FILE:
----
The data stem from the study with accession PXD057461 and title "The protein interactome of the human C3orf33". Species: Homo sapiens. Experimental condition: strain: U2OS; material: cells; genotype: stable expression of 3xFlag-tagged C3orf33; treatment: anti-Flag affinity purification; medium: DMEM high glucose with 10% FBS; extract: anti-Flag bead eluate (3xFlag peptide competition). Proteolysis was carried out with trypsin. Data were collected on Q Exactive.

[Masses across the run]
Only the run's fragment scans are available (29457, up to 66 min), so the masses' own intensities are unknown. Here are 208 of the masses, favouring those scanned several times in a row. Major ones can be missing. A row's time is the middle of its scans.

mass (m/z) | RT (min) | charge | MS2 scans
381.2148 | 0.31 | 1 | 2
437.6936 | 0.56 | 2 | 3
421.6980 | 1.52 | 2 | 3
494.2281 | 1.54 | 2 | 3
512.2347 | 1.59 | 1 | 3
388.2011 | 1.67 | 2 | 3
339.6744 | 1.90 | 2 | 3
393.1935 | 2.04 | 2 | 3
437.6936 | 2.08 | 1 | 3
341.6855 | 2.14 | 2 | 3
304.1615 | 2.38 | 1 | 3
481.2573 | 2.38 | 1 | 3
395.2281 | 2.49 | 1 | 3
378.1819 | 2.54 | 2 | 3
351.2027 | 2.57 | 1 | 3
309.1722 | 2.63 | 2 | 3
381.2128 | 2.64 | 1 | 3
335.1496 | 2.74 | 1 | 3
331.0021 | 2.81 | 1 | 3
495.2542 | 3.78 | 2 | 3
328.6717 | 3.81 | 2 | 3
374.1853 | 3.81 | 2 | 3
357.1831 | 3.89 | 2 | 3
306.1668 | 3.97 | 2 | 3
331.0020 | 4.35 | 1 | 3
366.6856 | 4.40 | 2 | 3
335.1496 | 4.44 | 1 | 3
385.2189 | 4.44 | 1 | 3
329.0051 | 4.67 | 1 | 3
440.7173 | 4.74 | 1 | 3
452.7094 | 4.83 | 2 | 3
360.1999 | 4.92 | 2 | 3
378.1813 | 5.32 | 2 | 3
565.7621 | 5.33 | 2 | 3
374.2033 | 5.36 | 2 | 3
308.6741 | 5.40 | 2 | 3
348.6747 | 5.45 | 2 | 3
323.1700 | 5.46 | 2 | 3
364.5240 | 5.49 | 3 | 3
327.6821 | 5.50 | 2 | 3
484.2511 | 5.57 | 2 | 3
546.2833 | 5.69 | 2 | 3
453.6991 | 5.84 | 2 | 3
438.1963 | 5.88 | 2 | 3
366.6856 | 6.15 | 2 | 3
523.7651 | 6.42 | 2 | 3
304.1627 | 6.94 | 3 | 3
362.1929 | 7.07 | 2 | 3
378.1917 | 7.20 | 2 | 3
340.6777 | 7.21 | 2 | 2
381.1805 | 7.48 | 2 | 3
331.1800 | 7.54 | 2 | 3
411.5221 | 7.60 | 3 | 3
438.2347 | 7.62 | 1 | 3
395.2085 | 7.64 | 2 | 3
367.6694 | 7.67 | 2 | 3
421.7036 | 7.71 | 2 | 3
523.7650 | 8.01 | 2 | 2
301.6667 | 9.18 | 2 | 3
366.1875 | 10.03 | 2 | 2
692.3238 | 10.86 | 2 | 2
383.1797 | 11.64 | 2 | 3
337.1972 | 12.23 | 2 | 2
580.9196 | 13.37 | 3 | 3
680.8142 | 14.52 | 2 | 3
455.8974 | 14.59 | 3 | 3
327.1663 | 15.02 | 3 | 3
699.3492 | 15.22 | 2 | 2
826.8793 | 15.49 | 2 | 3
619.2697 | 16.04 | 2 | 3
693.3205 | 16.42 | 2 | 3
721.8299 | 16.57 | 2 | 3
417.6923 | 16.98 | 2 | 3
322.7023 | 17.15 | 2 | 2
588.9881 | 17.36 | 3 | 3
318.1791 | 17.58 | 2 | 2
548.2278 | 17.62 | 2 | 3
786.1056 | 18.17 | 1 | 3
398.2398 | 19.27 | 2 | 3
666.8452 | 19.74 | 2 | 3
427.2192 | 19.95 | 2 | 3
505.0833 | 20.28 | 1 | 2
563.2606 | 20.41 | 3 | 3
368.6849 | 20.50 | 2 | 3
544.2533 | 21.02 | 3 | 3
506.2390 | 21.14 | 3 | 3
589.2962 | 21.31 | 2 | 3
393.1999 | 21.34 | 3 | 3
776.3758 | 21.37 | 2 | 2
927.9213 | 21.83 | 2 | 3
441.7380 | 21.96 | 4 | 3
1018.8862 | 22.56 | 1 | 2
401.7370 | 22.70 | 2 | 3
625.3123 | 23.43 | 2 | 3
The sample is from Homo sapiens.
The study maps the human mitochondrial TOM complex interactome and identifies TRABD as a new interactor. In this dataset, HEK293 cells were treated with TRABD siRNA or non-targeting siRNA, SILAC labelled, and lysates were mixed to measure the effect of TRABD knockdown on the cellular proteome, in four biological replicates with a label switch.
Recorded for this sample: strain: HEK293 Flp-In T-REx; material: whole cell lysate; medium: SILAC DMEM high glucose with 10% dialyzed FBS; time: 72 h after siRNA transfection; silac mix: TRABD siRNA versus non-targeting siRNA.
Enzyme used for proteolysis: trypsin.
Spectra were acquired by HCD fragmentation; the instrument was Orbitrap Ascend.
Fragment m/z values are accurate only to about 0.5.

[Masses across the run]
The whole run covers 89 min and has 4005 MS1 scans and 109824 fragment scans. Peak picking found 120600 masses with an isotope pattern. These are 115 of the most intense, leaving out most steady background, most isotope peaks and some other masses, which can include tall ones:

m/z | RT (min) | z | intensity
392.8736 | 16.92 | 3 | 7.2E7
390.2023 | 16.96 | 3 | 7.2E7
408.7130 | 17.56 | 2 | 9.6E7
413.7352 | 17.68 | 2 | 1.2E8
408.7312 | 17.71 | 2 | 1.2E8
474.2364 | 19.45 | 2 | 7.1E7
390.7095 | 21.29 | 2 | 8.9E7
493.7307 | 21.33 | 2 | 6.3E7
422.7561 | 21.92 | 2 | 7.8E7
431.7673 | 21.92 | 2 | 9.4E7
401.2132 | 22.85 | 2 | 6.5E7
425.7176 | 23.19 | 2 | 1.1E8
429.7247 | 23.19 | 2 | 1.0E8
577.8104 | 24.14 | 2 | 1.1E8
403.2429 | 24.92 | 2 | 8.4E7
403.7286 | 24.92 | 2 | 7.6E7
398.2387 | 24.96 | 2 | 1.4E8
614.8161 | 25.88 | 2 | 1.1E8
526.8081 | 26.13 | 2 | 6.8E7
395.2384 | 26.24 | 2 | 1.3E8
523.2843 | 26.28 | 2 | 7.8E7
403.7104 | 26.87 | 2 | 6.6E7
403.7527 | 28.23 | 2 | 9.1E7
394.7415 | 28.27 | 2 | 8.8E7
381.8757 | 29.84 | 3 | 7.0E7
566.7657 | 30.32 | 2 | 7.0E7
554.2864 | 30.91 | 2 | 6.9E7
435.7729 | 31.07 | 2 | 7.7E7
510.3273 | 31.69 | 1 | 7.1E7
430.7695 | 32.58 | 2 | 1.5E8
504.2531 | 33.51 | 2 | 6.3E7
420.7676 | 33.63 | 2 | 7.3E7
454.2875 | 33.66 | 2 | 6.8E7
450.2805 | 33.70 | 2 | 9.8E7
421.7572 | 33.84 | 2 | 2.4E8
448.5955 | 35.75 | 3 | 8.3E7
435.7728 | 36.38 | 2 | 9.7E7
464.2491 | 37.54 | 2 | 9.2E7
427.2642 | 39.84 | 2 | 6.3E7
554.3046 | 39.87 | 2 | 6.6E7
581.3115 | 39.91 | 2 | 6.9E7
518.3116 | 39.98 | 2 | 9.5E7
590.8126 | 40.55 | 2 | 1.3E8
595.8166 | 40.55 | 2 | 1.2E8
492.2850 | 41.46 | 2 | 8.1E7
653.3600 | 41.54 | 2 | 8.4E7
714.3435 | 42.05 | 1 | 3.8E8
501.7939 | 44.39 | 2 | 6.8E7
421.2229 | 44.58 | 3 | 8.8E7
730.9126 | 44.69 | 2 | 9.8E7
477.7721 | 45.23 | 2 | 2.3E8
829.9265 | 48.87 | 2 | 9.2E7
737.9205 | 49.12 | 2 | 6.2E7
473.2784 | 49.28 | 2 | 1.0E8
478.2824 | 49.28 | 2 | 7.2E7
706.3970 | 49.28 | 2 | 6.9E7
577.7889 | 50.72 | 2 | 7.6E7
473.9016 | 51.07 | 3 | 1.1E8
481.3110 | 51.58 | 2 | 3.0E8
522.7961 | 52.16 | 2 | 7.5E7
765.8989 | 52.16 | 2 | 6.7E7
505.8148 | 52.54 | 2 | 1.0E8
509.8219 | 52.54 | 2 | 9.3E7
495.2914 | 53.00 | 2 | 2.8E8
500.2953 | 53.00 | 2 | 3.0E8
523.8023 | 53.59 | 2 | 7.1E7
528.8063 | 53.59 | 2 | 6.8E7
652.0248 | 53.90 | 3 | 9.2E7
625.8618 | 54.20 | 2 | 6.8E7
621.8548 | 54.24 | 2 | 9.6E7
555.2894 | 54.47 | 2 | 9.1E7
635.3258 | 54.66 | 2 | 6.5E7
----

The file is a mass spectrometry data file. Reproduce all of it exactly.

The data stem from the study with accession PXD057461 and title "The protein interactome of the human C3orf33". Species: Homo sapiens. Experimental condition: strain: U2OS; material: cells; genotype: stable expression of 3xFlag-tagged C3orf33; treatment: anti-Flag affinity purification; medium: DMEM high glucose with 10% FBS; extract: anti-Flag bead eluate (3xFlag peptide competition). Proteolysis was carried out with trypsin. Data were collected on Q Exactive.

[Masses across the run]
Only the run's fragment scans are available (29457, up to 66 min), so the masses' own intensities are unknown. Here are 208 of the masses, favouring those scanned several times in a row. Major ones can be missing. A row's time is the middle of its scans.

mass (m/z) | RT (min) | charge | MS2 scans
381.2148 | 0.31 | 1 | 2
437.6936 | 0.56 | 2 | 3
421.6980 | 1.52 | 2 | 3
494.2281 | 1.54 | 2 | 3
512.2347 | 1.59 | 1 | 3
388.2011 | 1.67 | 2 | 3
339.6744 | 1.90 | 2 | 3
393.1935 | 2.04 | 2 | 3
437.6936 | 2.08 | 1 | 3
341.6855 | 2.14 | 2 | 3
304.1615 | 2.38 | 1 | 3
481.2573 | 2.38 | 1 | 3
395.2281 | 2.49 | 1 | 3
378.1819 | 2.54 | 2 | 3
351.2027 | 2.57 | 1 | 3
309.1722 | 2.63 | 2 | 3
381.2128 | 2.64 | 1 | 3
335.1496 | 2.74 | 1 | 3
331.0021 | 2.81 | 1 | 3
495.2542 | 3.78 | 2 | 3
328.6717 | 3.81 | 2 | 3
374.1853 | 3.81 | 2 | 3
357.1831 | 3.89 | 2 | 3
306.1668 | 3.97 | 2 | 3
331.0020 | 4.35 | 1 | 3
366.6856 | 4.40 | 2 | 3
335.1496 | 4.44 | 1 | 3
385.2189 | 4.44 | 1 | 3
329.0051 | 4.67 | 1 | 3
440.7173 | 4.74 | 1 | 3
452.7094 | 4.83 | 2 | 3
360.1999 | 4.92 | 2 | 3
378.1813 | 5.32 | 2 | 3
565.7621 | 5.33 | 2 | 3
374.2033 | 5.36 | 2 | 3
308.6741 | 5.40 | 2 | 3
348.6747 | 5.45 | 2 | 3
323.1700 | 5.46 | 2 | 3
364.5240 | 5.49 | 3 | 3
327.6821 | 5.50 | 2 | 3
484.2511 | 5.57 | 2 | 3
546.2833 | 5.69 | 2 | 3
453.6991 | 5.84 | 2 | 3
438.1963 | 5.88 | 2 | 3
366.6856 | 6.15 | 2 | 3
523.7651 | 6.42 | 2 | 3
304.1627 | 6.94 | 3 | 3
362.1929 | 7.07 | 2 | 3
378.1917 | 7.20 | 2 | 3
340.6777 | 7.21 | 2 | 2
381.1805 | 7.48 | 2 | 3
331.1800 | 7.54 | 2 | 3
411.5221 | 7.60 | 3 | 3
438.2347 | 7.62 | 1 | 3
395.2085 | 7.64 | 2 | 3
367.6694 | 7.67 | 2 | 3
421.7036 | 7.71 | 2 | 3
523.7650 | 8.01 | 2 | 2
301.6667 | 9.18 | 2 | 3
366.1875 | 10.03 | 2 | 2
692.3238 | 10.86 | 2 | 2
383.1797 | 11.64 | 2 | 3
337.1972 | 12.23 | 2 | 2
580.9196 | 13.37 | 3 | 3
680.8142 | 14.52 | 2 | 3
455.8974 | 14.59 | 3 | 3
327.1663 | 15.02 | 3 | 3
699.3492 | 15.22 | 2 | 2
826.8793 | 15.49 | 2 | 3
619.2697 | 16.04 | 2 | 3
693.3205 | 16.42 | 2 | 3
721.8299 | 16.57 | 2 | 3
417.6923 | 16.98 | 2 | 3
322.7023 | 17.15 | 2 | 2
588.9881 | 17.36 | 3 | 3
318.1791 | 17.58 | 2 | 2
548.2278 | 17.62 | 2 | 3
786.1056 | 18.17 | 1 | 3
398.2398 | 19.27 | 2 | 3
666.8452 | 19.74 | 2 | 3
427.2192 | 19.95 | 2 | 3
505.0833 | 20.28 | 1 | 2
563.2606 | 20.41 | 3 | 3
368.6849 | 20.50 | 2 | 3
544.2533 | 21.02 | 3 | 3
506.2390 | 21.14 | 3 | 3
589.2962 | 21.31 | 2 | 3
393.1999 | 21.34 | 3 | 3
776.3758 | 21.37 | 2 | 2
927.9213 | 21.83 | 2 | 3
441.7380 | 21.96 | 4 | 3
1018.8862 | 22.56 | 1 | 2
401.7370 | 22.70 | 2 | 3
625.3123 | 23.43 | 2 | 3
The sample is from Homo sapiens.
The study maps the human mitochondrial TOM complex interactome and identifies TRABD as a new interactor. In this dataset, HEK293 cells were treated with TRABD siRNA or non-targeting siRNA, SILAC labelled, and lysates were mixed to measure the effect of TRABD knockdown on the cellular proteome, in four biological replicates with a label switch.
Recorded for this sample: strain: HEK293 Flp-In T-REx; material: whole cell lysate; medium: SILAC DMEM high glucose with 10% dialyzed FBS; time: 72 h after siRNA transfection; silac mix: TRABD siRNA versus non-targeting siRNA.
Enzyme used for proteolysis: trypsin.
Spectra were acquired by HCD fragmentation; the instrument was Orbitrap Ascend.
Fragment m/z values are accurate only to about 0.5.

[Masses across the run]
The whole run covers 89 min and has 4005 MS1 scans and 109824 fragment scans. Peak picking found 120600 masses with an isotope pattern. These are 115 of the most intense, leaving out most steady background, most isotope peaks and some other masses, which can include tall ones:

m/z | RT (min) | z | intensity
392.8736 | 16.92 | 3 | 7.2E7
390.2023 | 16.96 | 3 | 7.2E7
408.7130 | 17.56 | 2 | 9.6E7
413.7352 | 17.68 | 2 | 1.2E8
408.7312 | 17.71 | 2 | 1.2E8
474.2364 | 19.45 | 2 | 7.1E7
390.7095 | 21.29 | 2 | 8.9E7
493.7307 | 21.33 | 2 | 6.3E7
422.7561 | 21.92 | 2 | 7.8E7
431.7673 | 21.92 | 2 | 9.4E7
401.2132 | 22.85 | 2 | 6.5E7
425.7176 | 23.19 | 2 | 1.1E8
429.7247 | 23.19 | 2 | 1.0E8
577.8104 | 24.14 | 2 | 1.1E8
403.2429 | 24.92 | 2 | 8.4E7
403.7286 | 24.92 | 2 | 7.6E7
398.2387 | 24.96 | 2 | 1.4E8
614.8161 | 25.88 | 2 | 1.1E8
526.8081 | 26.13 | 2 | 6.8E7
395.2384 | 26.24 | 2 | 1.3E8
523.2843 | 26.28 | 2 | 7.8E7
403.7104 | 26.87 | 2 | 6.6E7
403.7527 | 28.23 | 2 | 9.1E7
394.7415 | 28.27 | 2 | 8.8E7
381.8757 | 29.84 | 3 | 7.0E7
566.7657 | 30.32 | 2 | 7.0E7
554.2864 | 30.91 | 2 | 6.9E7
435.7729 | 31.07 | 2 | 7.7E7
510.3273 | 31.69 | 1 | 7.1E7
430.7695 | 32.58 | 2 | 1.5E8
504.2531 | 33.51 | 2 | 6.3E7
420.7676 | 33.63 | 2 | 7.3E7
454.2875 | 33.66 | 2 | 6.8E7
450.2805 | 33.70 | 2 | 9.8E7
421.7572 | 33.84 | 2 | 2.4E8
448.5955 | 35.75 | 3 | 8.3E7
435.7728 | 36.38 | 2 | 9.7E7
464.2491 | 37.54 | 2 | 9.2E7
427.2642 | 39.84 | 2 | 6.3E7
554.3046 | 39.87 | 2 | 6.6E7
581.3115 | 39.91 | 2 | 6.9E7
518.3116 | 39.98 | 2 | 9.5E7
590.8126 | 40.55 | 2 | 1.3E8
595.8166 | 40.55 | 2 | 1.2E8
492.2850 | 41.46 | 2 | 8.1E7
653.3600 | 41.54 | 2 | 8.4E7
714.3435 | 42.05 | 1 | 3.8E8
501.7939 | 44.39 | 2 | 6.8E7
421.2229 | 44.58 | 3 | 8.8E7
730.9126 | 44.69 | 2 | 9.8E7
477.7721 | 45.23 | 2 | 2.3E8
829.9265 | 48.87 | 2 | 9.2E7
737.9205 | 49.12 | 2 | 6.2E7
473.2784 | 49.28 | 2 | 1.0E8
478.2824 | 49.28 | 2 | 7.2E7
706.3970 | 49.28 | 2 | 6.9E7
577.7889 | 50.72 | 2 | 7.6E7
473.9016 | 51.07 | 3 | 1.1E8
481.3110 | 51.58 | 2 | 3.0E8
522.7961 | 52.16 | 2 | 7.5E7
765.8989 | 52.16 | 2 | 6.7E7
505.8148 | 52.54 | 2 | 1.0E8
509.8219 | 52.54 | 2 | 9.3E7
495.2914 | 53.00 | 2 | 2.8E8
500.2953 | 53.00 | 2 | 3.0E8
523.8023 | 53.59 | 2 | 7.1E7
528.8063 | 53.59 | 2 | 6.8E7
652.0248 | 53.90 | 3 | 9.2E7
625.8618 | 54.20 | 2 | 6.8E7
621.8548 | 54.24 | 2 | 9.6E7
555.2894 | 54.47 | 2 | 9.1E7
635.3258 | 54.66 | 2 | 6.5E7